Ankle-supporter for shoes
US 260069 A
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Description (OCR text may contain errors)
. G. WALLACE. n
\ ANKLE SUPPORTBR POR SHQES. l No. 260,069. PatenlfmadJune 27,188.2.`
N. #nana Phawumqmpner. wammgw". D4 cA UNITED STATES PATENT QEEIEE?.
STEPHEN G. WALLACE, OF GAMDEN, VNEW JERSEY.
ANKLE-SUPPORTER FOR SHOES.
SPECIFICATION formingpart of Letters Patent No. 260,069, dated June 27, 1882. Application filed January 5,1882. (Model.)
To all 'whom it may concern Be it known that I, STEPHEN G. WALLACE, a citizen of the United States, residing at Oamden, in the county of Camden and State of New Jersey, have invented certain new and useful Improvements in Ankle-Supporters for Shoes; and I do hereby declare the following to be a full, clear, and exact description of the invention, such as will enable others skilled in the art to which it appertains to make and use the same.
My invention relates to shoes having braces for supporting-the ankle and the uppers.
The nature of the invention will hereinafter be more fully described, and the novelty pointed out in the claims.
In the drawings, Figure 1 represents a section of the upper, Yshowing the brace inserted in a pocket or sleeve formed by attaching a leather strip upon the inside ot' the upper; Fig. 2,-a side elevation of an upper, showing the leather strips in dotted lines; Fig. 3, a section of an upper, showing the brace inserted between the lining and leather; Fig. 4, a brace having a sheathing of any suitable material; Fig. 5, a view of the same brace with sheath removed Fig. 6, a modiiied form of brace; Fig. 7 a. section of part of an upper and heel, showing the manner of attaching the base-plate; Fig. 8, detail views, showing a strap which is attached near the top of the upper and is used as a substitute for the longitudinal strip shown in Fig. 2; Fig. 9, an enlarged view, showing the brace in a sheath and inserted between the lining and leather.
A represents an upper; B, a brace; C, a sheath; D, a heel; D, an insole; E, leather strip attached to the yupper and forming a pocket or sleeve for the brace, and F a lining.
Brace or supporter B is made of two partsto wit, shank B and base-plate B. 'The shank may be made of any suitable material; but steel, elastic enough to allow the ankle free pla-y, but not to bend, is preferred. It is vpivoted to the base-plate at b, sothat it will be free to work Vbackward. and forward in unison with the motion of the foot in walking. The lower corners of the shank are rounded to prevent the oscillating movement being stopped by the end coming in contact with the basebut is preferably made of light iron bent upon itself, as shown. The vertical por-tion serves as a support for and is loosely riveted to shank Y yB', as at b. The horizontal portion is made straight, and when in use is inserted between the insolev and the heel or intervening parts, and may be nailed, screwed, or pasted to the parts with which it is in contact. The shank is inserted into a sleeve formed in either or both sides of an upper. This sleeve may be made by attaching a strip of leather, E, Figs. l and 2, from the top or near the top ofthe upper to the bottom. It may be either inside or outside, the latter being generally preferred when the brace or stiener is attached after the shoev has been made; or, if preferred, a narrow strip, E, (shown in Fig. 8,) may be attached crosswise near the top of the upper, forming aloop, into which the end of the shank might pass. In some cases the shank may be inserted between the lining and the upper. Before inserting the shank in the sleeve a sheath, made of any soft material-such as chamois-skinmay be placed over the shank to prevent it from wearing out the leather or abrading the skin of the foot.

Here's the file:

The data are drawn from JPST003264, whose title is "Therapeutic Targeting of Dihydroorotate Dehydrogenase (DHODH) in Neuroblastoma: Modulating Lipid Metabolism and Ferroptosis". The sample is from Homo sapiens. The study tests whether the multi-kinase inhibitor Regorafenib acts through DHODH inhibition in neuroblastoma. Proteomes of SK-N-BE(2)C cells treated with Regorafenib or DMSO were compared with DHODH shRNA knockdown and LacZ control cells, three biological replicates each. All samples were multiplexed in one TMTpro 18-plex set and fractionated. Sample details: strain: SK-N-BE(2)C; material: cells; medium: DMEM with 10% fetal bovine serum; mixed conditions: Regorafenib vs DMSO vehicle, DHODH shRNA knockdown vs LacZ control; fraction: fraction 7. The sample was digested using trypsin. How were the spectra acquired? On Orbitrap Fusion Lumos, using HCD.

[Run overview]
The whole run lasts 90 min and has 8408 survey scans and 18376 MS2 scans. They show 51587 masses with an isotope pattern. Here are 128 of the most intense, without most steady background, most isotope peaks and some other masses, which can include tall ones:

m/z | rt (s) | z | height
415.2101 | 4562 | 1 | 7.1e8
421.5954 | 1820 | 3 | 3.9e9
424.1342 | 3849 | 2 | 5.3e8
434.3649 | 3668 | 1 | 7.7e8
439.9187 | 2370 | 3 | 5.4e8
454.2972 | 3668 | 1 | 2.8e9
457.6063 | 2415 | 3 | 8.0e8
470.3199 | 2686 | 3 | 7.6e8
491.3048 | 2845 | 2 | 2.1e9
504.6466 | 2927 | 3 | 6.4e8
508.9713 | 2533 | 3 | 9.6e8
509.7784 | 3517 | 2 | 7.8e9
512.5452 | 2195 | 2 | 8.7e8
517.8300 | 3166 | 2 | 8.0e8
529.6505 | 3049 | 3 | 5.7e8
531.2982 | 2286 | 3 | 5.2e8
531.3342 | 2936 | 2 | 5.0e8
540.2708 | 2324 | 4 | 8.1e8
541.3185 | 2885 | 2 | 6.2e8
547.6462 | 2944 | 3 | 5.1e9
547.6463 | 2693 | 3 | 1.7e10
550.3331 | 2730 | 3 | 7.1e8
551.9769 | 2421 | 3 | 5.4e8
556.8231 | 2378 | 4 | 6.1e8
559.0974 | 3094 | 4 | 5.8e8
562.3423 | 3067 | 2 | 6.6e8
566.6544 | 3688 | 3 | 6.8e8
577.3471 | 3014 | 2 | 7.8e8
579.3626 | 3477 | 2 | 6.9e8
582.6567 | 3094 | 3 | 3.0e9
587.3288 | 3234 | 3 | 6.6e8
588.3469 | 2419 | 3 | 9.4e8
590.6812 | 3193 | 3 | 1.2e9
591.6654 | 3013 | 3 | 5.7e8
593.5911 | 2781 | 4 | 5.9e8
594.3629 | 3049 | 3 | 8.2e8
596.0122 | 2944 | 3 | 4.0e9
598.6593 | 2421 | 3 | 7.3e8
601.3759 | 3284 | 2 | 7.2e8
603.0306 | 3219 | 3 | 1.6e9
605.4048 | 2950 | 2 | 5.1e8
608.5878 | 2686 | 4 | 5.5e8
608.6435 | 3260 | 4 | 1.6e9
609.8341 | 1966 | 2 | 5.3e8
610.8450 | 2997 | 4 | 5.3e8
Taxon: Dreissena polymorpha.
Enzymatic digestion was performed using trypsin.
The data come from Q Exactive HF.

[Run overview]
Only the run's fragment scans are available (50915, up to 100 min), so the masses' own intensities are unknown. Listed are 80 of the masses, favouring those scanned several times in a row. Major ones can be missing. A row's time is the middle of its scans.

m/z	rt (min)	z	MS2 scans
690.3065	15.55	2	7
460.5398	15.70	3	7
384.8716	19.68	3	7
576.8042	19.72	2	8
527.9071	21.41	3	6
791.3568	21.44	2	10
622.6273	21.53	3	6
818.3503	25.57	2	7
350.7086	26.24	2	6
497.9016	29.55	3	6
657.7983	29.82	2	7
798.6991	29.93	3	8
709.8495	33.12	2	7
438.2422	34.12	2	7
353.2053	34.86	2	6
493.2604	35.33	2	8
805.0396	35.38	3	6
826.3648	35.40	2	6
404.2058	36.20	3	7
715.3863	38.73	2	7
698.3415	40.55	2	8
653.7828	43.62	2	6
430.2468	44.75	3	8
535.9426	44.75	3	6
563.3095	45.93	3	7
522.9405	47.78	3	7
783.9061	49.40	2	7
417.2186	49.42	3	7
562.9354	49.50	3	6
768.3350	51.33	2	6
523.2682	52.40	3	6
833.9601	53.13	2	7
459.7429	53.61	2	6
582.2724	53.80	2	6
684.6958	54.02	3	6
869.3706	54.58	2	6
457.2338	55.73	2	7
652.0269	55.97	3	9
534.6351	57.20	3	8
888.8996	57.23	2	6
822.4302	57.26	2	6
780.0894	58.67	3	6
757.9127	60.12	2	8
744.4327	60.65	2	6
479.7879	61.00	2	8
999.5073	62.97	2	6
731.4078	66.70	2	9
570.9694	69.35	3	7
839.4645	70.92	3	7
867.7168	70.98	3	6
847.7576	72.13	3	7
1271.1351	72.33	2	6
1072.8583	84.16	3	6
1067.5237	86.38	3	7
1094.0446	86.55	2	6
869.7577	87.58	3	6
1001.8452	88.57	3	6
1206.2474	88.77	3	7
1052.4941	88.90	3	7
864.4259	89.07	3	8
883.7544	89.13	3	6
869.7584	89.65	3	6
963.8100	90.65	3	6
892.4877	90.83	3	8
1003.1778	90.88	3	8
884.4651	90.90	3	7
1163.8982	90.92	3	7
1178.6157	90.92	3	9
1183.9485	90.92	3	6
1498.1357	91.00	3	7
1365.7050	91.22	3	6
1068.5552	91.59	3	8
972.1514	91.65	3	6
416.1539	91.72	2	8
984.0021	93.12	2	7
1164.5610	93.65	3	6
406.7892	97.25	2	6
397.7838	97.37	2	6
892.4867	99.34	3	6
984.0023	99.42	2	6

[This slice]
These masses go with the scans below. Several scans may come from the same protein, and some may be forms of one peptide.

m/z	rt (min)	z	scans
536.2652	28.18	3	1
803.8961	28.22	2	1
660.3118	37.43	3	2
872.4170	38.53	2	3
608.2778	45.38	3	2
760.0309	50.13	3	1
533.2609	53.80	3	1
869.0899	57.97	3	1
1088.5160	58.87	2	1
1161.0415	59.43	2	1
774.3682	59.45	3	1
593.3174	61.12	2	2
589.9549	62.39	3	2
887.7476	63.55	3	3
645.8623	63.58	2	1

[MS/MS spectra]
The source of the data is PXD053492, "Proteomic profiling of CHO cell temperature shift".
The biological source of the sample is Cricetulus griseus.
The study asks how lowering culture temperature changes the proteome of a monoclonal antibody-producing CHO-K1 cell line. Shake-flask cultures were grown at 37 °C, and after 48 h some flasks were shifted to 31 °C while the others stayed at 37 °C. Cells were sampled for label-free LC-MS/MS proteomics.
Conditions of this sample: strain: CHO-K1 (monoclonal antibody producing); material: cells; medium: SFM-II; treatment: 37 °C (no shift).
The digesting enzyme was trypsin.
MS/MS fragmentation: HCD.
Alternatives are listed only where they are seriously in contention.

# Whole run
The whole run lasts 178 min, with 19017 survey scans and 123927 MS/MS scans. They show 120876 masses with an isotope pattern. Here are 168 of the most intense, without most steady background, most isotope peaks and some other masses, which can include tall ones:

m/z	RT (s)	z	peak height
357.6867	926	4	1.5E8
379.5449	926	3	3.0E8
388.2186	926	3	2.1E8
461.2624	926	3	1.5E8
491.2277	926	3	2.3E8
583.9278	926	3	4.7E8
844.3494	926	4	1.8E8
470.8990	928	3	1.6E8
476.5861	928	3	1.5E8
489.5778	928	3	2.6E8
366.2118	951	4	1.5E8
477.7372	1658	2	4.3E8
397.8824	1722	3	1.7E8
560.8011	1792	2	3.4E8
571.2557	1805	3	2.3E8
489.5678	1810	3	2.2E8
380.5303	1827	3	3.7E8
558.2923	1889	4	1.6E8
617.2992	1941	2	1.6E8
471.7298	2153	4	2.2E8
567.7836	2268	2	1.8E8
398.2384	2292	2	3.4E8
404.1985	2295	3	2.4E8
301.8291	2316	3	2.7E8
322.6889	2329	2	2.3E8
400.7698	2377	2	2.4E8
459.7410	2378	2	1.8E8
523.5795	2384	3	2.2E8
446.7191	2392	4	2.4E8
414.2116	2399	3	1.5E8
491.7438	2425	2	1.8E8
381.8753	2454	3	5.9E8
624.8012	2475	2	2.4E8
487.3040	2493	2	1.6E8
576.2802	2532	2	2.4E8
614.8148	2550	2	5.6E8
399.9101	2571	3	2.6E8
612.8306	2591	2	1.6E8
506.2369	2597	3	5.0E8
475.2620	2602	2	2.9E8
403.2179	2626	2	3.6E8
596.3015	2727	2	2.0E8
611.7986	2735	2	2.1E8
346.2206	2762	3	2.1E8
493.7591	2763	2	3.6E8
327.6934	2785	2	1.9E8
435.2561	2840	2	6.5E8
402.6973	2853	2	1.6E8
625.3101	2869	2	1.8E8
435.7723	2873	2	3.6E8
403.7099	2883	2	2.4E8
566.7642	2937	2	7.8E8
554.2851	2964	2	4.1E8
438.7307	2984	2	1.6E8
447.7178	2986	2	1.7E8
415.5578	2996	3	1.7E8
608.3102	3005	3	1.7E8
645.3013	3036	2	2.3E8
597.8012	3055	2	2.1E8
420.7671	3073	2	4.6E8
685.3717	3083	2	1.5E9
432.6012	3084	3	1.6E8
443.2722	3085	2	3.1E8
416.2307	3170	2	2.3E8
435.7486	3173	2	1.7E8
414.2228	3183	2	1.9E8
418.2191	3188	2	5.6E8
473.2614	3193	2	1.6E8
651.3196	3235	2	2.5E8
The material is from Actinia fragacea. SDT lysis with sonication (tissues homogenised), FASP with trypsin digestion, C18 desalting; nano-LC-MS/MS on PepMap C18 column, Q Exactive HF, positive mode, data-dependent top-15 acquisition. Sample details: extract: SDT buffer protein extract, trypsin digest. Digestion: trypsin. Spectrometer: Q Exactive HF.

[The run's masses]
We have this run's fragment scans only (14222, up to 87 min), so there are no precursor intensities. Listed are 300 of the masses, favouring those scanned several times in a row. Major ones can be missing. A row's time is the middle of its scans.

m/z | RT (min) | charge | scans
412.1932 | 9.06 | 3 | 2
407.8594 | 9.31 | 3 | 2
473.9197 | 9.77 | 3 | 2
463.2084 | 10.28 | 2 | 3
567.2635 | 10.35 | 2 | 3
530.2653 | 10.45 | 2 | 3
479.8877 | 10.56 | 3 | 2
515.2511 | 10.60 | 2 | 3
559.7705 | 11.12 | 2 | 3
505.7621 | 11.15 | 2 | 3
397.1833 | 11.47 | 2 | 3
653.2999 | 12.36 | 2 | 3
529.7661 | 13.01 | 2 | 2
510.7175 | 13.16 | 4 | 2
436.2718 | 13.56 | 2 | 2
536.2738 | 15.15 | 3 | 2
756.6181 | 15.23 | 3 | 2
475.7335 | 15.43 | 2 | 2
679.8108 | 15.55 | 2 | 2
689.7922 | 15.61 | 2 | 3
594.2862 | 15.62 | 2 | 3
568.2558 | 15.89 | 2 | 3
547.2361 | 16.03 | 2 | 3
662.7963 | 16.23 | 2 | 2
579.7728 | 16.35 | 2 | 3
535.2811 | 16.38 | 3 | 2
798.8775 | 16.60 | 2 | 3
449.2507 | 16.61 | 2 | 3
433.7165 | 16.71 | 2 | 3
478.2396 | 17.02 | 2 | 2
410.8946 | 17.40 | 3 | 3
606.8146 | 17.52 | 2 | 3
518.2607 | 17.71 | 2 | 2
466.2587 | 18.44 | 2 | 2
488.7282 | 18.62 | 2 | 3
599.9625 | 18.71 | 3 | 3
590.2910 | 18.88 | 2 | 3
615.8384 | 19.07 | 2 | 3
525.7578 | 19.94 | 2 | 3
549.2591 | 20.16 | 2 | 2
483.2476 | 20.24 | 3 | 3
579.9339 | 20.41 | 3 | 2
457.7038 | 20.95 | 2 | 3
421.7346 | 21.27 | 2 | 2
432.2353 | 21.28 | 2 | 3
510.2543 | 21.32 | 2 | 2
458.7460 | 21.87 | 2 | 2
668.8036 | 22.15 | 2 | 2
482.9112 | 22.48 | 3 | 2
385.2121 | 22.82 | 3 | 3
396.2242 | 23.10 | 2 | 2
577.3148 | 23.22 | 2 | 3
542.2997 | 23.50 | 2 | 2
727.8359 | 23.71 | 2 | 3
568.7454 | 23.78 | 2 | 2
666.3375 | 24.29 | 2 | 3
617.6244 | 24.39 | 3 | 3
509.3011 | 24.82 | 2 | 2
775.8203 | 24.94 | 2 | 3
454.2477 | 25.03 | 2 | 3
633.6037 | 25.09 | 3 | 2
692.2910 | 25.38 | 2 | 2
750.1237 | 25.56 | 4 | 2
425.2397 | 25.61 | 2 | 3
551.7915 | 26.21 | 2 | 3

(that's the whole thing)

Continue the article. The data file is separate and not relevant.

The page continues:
The advantages of this construction are manifold. It is cheap, easily made, and can be attached by an unskilled person. In use it allows the shoe to bend forward and backward when the wearer lis walking, preventing abrasion of the skin, which a rigid brace or stiifener would produce. It is also rigid enough laterally to prevent the foot from turning upon the ankle, but elastic enough to allow it tomove naturally. In bathing or like kind of shoes the braces, in addition to supporting the ankle, will hold the shoe in shape, giving it a neat appearance that otherwise it would not have. The strips E in all cases may be made of any material that will suit the uppers.
I am aware that it is old to provide shoes IOO with a stiiening device placed in a sleeve located in the rear of the shoe; but this stliener is not pivoted, so that in walking the brace will partake of the motion given to the shoe by the foot. I therefore do not broadly claim a shoe-stil'ener; but
Vhat I claim as new is- 1. A shoe or ankle supporter consisting of a shank and base-plate, said shank being inserted in and combined with an upper at a point parallel to the ankle and pivoted to a base-plate attached tothe shoe, in the manner substantially as described, so that in walking the'l pivoted shank will move in unison with the foot, for the purpose set forth.
2. A shoe and ankle supporter consisting of a shank and base-plate, said shank being pivoted to the base-plate and inserted in the up- 2o for the purposes set forth.
3.. A shoe and ankle supporter consisting of a shank pivoted to a base-plate, said shank being curved to follow the contour of the foot, substantially as described, and for the purpose set forth.
4. A shoe or ankle supporter consisting of a shank and base-plate, said shank being covered with a sheath, the whole inserted in a sleeve located in the shoe, and the shank pivoted to the base-plate, in the manner described, so that said shank will4 move in unison with the oot in Walking.
In testimony whereof I have affixed my signature in presence of two Witnesses.
STEPHEN G. WALLACE.
HUGH W. CAssADY, J AMES M. CAssADY..